Published online 20 February 2003 | Nature | doi:10.1038/news030217-9


First self-cloning crayfish found

Mystery crustacean could pose risk to European cousins.

Marmokrebs could be good for lab studies.Marmokrebs could be good for lab studies.Source: Nature

A mysterious species of crayfish discovered in German aquaria can reproduce without mating1. It could pose a serious threat to their European freshwater cousins, new research shows.

It's too late to ban the creatures, experts think. But efforts should be made to prevent their accidental release. "The public should be alerted," urges crayfish researcher Gerhard Scholtz of the Humboldt University of Berlin.

Scores of the 8-centimetre-long female crayfish, distinguished by their marble-patterned shells, appeared in the German aquarium trade in the 1990s. Rumours of virgin births soon began to circulate among amateur aquarists.

Scholtz and his colleagues now confirm that the creature, informally named Marmorkrebs, can indeed clone itself without recourse to male fertilization. This remarkable talent, called parthenogenesis, is known in some higher crustaceans, but has never been seen before in crayfish or their crab and lobster cousins.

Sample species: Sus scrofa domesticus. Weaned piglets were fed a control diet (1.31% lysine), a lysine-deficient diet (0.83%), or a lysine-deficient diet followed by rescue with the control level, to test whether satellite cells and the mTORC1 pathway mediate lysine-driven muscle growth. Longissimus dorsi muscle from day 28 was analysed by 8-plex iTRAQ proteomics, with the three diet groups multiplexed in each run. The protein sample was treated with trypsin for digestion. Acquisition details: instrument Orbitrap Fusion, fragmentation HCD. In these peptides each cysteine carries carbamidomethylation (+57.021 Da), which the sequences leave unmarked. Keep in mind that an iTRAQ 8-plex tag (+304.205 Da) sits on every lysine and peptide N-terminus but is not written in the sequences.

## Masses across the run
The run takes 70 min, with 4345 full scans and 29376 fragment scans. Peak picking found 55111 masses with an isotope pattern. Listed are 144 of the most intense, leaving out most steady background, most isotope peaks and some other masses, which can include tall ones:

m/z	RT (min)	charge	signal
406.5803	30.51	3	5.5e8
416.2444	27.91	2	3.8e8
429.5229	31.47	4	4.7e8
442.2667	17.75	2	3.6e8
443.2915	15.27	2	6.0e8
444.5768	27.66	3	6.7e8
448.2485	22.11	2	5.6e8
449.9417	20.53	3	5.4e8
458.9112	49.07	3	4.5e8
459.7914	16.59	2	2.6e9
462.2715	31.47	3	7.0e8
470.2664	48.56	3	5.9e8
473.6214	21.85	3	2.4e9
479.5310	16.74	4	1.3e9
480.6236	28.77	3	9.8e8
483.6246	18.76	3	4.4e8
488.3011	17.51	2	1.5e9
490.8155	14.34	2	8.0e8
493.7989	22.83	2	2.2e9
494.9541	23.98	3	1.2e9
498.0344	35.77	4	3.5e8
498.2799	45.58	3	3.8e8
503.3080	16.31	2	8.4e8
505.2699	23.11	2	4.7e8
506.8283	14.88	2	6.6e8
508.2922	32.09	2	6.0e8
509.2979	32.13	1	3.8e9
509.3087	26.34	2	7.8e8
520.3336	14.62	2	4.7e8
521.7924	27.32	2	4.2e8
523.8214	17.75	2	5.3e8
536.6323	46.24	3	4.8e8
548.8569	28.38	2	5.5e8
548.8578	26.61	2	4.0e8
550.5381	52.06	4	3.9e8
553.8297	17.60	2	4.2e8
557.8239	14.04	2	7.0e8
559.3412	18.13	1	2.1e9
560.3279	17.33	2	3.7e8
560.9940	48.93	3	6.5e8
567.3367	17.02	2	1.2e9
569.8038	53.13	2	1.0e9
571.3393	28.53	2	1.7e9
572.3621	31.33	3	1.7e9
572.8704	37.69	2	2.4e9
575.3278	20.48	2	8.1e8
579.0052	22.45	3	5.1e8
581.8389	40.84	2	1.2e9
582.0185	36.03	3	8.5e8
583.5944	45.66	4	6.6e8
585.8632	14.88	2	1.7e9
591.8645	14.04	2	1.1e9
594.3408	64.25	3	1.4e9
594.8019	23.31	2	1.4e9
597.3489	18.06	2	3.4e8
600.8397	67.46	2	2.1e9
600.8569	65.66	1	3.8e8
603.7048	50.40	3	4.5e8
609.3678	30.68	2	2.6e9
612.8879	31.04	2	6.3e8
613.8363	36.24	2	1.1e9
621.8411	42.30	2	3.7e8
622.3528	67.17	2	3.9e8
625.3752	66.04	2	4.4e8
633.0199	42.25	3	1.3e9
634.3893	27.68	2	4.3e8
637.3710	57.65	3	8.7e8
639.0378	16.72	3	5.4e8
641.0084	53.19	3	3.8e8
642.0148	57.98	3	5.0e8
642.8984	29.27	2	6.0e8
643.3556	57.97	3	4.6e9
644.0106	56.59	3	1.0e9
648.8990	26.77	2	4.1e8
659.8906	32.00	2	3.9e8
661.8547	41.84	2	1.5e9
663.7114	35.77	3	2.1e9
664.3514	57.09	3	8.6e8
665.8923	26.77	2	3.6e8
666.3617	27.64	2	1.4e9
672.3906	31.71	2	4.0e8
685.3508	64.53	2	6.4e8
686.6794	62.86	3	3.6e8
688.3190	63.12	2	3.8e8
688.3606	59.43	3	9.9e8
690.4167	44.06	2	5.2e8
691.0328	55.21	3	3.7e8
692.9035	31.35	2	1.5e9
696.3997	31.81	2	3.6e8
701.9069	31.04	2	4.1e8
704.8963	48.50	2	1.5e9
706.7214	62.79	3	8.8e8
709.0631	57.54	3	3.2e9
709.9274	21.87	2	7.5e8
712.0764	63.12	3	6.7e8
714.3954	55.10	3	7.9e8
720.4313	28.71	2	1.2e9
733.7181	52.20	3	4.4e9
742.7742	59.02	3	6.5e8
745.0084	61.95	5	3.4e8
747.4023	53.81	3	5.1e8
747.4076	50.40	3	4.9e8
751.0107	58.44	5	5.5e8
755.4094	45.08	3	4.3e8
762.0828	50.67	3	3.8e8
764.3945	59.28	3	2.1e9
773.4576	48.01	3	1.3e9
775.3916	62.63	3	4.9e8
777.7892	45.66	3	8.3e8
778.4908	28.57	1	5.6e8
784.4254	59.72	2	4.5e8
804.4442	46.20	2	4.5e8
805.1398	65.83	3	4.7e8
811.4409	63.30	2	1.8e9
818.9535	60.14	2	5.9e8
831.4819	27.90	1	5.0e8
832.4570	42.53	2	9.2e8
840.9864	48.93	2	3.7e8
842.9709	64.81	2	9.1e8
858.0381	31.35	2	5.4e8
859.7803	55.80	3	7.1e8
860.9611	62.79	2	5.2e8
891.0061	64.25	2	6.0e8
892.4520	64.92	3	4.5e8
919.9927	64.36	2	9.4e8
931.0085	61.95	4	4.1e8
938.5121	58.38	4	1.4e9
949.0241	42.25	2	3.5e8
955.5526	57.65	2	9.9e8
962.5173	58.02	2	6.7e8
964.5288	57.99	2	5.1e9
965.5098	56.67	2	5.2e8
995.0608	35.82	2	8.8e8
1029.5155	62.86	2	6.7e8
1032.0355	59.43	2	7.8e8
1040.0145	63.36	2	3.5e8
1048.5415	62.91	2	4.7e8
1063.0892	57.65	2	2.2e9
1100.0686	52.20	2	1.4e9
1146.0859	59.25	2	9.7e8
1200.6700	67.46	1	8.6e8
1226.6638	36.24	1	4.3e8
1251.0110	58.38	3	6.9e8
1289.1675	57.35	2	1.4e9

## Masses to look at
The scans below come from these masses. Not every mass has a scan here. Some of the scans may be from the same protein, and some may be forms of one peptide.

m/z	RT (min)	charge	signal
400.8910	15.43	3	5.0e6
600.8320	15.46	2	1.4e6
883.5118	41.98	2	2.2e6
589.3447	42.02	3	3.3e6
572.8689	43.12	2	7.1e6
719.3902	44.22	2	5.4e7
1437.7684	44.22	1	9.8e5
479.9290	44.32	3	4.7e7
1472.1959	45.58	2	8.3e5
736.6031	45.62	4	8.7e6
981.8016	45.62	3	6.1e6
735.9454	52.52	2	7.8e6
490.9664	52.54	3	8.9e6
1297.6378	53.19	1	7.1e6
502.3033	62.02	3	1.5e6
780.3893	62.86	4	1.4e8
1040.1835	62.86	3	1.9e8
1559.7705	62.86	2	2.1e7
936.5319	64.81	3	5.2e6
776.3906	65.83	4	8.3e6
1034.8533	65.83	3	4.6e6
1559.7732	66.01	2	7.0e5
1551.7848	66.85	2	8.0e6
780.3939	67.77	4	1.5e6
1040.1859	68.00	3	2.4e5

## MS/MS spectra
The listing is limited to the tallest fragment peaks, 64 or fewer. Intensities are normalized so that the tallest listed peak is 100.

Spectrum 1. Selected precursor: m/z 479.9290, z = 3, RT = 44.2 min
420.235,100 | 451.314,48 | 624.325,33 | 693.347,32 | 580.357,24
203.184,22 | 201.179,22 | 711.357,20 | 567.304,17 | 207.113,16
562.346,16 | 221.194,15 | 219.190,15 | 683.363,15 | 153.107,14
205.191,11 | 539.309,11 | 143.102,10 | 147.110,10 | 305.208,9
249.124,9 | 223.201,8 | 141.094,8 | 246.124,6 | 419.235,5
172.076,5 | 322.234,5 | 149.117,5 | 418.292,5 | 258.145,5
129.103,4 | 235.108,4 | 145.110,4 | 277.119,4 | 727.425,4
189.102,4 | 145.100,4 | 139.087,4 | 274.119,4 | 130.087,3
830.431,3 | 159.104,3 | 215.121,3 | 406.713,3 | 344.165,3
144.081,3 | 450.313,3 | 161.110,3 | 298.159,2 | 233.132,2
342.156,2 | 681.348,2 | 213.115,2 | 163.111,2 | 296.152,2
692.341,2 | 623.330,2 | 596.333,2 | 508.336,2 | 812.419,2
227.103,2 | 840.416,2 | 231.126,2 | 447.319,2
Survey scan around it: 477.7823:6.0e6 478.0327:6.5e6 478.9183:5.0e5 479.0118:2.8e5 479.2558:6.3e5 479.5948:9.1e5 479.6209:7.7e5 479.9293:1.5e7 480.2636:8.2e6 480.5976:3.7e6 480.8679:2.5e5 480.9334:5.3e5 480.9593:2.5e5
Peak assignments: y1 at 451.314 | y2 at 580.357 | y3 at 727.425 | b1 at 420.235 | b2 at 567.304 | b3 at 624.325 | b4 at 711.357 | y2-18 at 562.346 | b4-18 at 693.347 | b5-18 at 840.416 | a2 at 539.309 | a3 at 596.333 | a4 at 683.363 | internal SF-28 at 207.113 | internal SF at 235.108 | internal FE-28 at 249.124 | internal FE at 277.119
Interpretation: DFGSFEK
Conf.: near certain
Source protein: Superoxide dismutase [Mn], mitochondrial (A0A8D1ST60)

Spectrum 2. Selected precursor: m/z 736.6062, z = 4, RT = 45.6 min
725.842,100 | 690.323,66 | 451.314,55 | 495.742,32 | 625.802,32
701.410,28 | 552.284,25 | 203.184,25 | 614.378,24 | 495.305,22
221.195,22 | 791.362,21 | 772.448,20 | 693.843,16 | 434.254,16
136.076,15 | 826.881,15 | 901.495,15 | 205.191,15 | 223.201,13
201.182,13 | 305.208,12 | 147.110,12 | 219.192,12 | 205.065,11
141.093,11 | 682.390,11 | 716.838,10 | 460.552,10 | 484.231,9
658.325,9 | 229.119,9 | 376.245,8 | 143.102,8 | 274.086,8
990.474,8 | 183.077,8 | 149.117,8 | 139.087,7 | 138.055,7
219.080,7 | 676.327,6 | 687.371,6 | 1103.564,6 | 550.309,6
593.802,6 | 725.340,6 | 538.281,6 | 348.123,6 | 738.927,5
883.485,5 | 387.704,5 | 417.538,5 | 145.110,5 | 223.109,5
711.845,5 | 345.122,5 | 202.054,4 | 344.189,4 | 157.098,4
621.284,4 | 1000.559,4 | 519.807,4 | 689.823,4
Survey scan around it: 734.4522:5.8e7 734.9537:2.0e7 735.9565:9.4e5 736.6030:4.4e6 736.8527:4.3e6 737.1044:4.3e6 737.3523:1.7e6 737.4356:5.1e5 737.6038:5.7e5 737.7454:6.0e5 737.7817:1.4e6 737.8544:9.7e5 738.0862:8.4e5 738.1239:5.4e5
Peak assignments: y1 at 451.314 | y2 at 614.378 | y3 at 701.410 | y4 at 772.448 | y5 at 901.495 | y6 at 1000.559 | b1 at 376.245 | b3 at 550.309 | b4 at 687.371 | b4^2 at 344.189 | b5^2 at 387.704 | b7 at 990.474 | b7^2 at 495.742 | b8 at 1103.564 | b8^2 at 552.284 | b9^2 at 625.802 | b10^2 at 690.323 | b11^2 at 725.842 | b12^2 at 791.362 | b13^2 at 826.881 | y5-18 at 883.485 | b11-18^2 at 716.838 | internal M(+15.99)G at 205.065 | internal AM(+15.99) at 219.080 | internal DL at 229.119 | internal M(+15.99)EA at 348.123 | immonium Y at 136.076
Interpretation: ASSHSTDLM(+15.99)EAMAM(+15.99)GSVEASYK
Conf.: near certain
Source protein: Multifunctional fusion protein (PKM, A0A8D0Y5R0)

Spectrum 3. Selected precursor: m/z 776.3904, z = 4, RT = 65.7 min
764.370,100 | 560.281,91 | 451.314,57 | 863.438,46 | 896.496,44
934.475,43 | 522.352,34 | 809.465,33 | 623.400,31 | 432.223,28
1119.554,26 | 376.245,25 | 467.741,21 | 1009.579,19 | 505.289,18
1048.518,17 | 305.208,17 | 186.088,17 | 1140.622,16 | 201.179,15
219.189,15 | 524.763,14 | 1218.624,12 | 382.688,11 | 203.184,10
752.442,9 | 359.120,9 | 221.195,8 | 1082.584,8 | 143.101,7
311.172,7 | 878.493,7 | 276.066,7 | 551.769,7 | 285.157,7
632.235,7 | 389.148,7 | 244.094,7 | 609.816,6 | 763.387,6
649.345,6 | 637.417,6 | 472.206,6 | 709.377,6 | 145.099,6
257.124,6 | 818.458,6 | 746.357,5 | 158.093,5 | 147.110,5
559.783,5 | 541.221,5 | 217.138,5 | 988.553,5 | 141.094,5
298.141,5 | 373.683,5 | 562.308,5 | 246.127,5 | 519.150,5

More worryingly, Marmorkrebs seems to be closely related to the North American crayfish Procambarus fallax, and may therefore carry a highly infectious fungus that the American strain is known to harbour. When P. fallax was released into European waters in the nineteenth century, the fungus decimated native crayfish. "Most European crayfish are now endangered," says Scholtz.

This suggests that the release of just one Marmorkrebs into a European ecosystem could put natives at risk.

The arrival of Marmorkrebs isn't all bad news. Its large eggs and ability to self-clone could make it a useful organism for laboratory studies of evolution and embryonic development, suggests Scholtz. And it apparently tastes good, too. 

  • References

    1. Scholtz, G. et al. Parthenogenesis in an outsider crayfish. Nature, 421, 806, (2003).  | Article | ISI | ChemPort |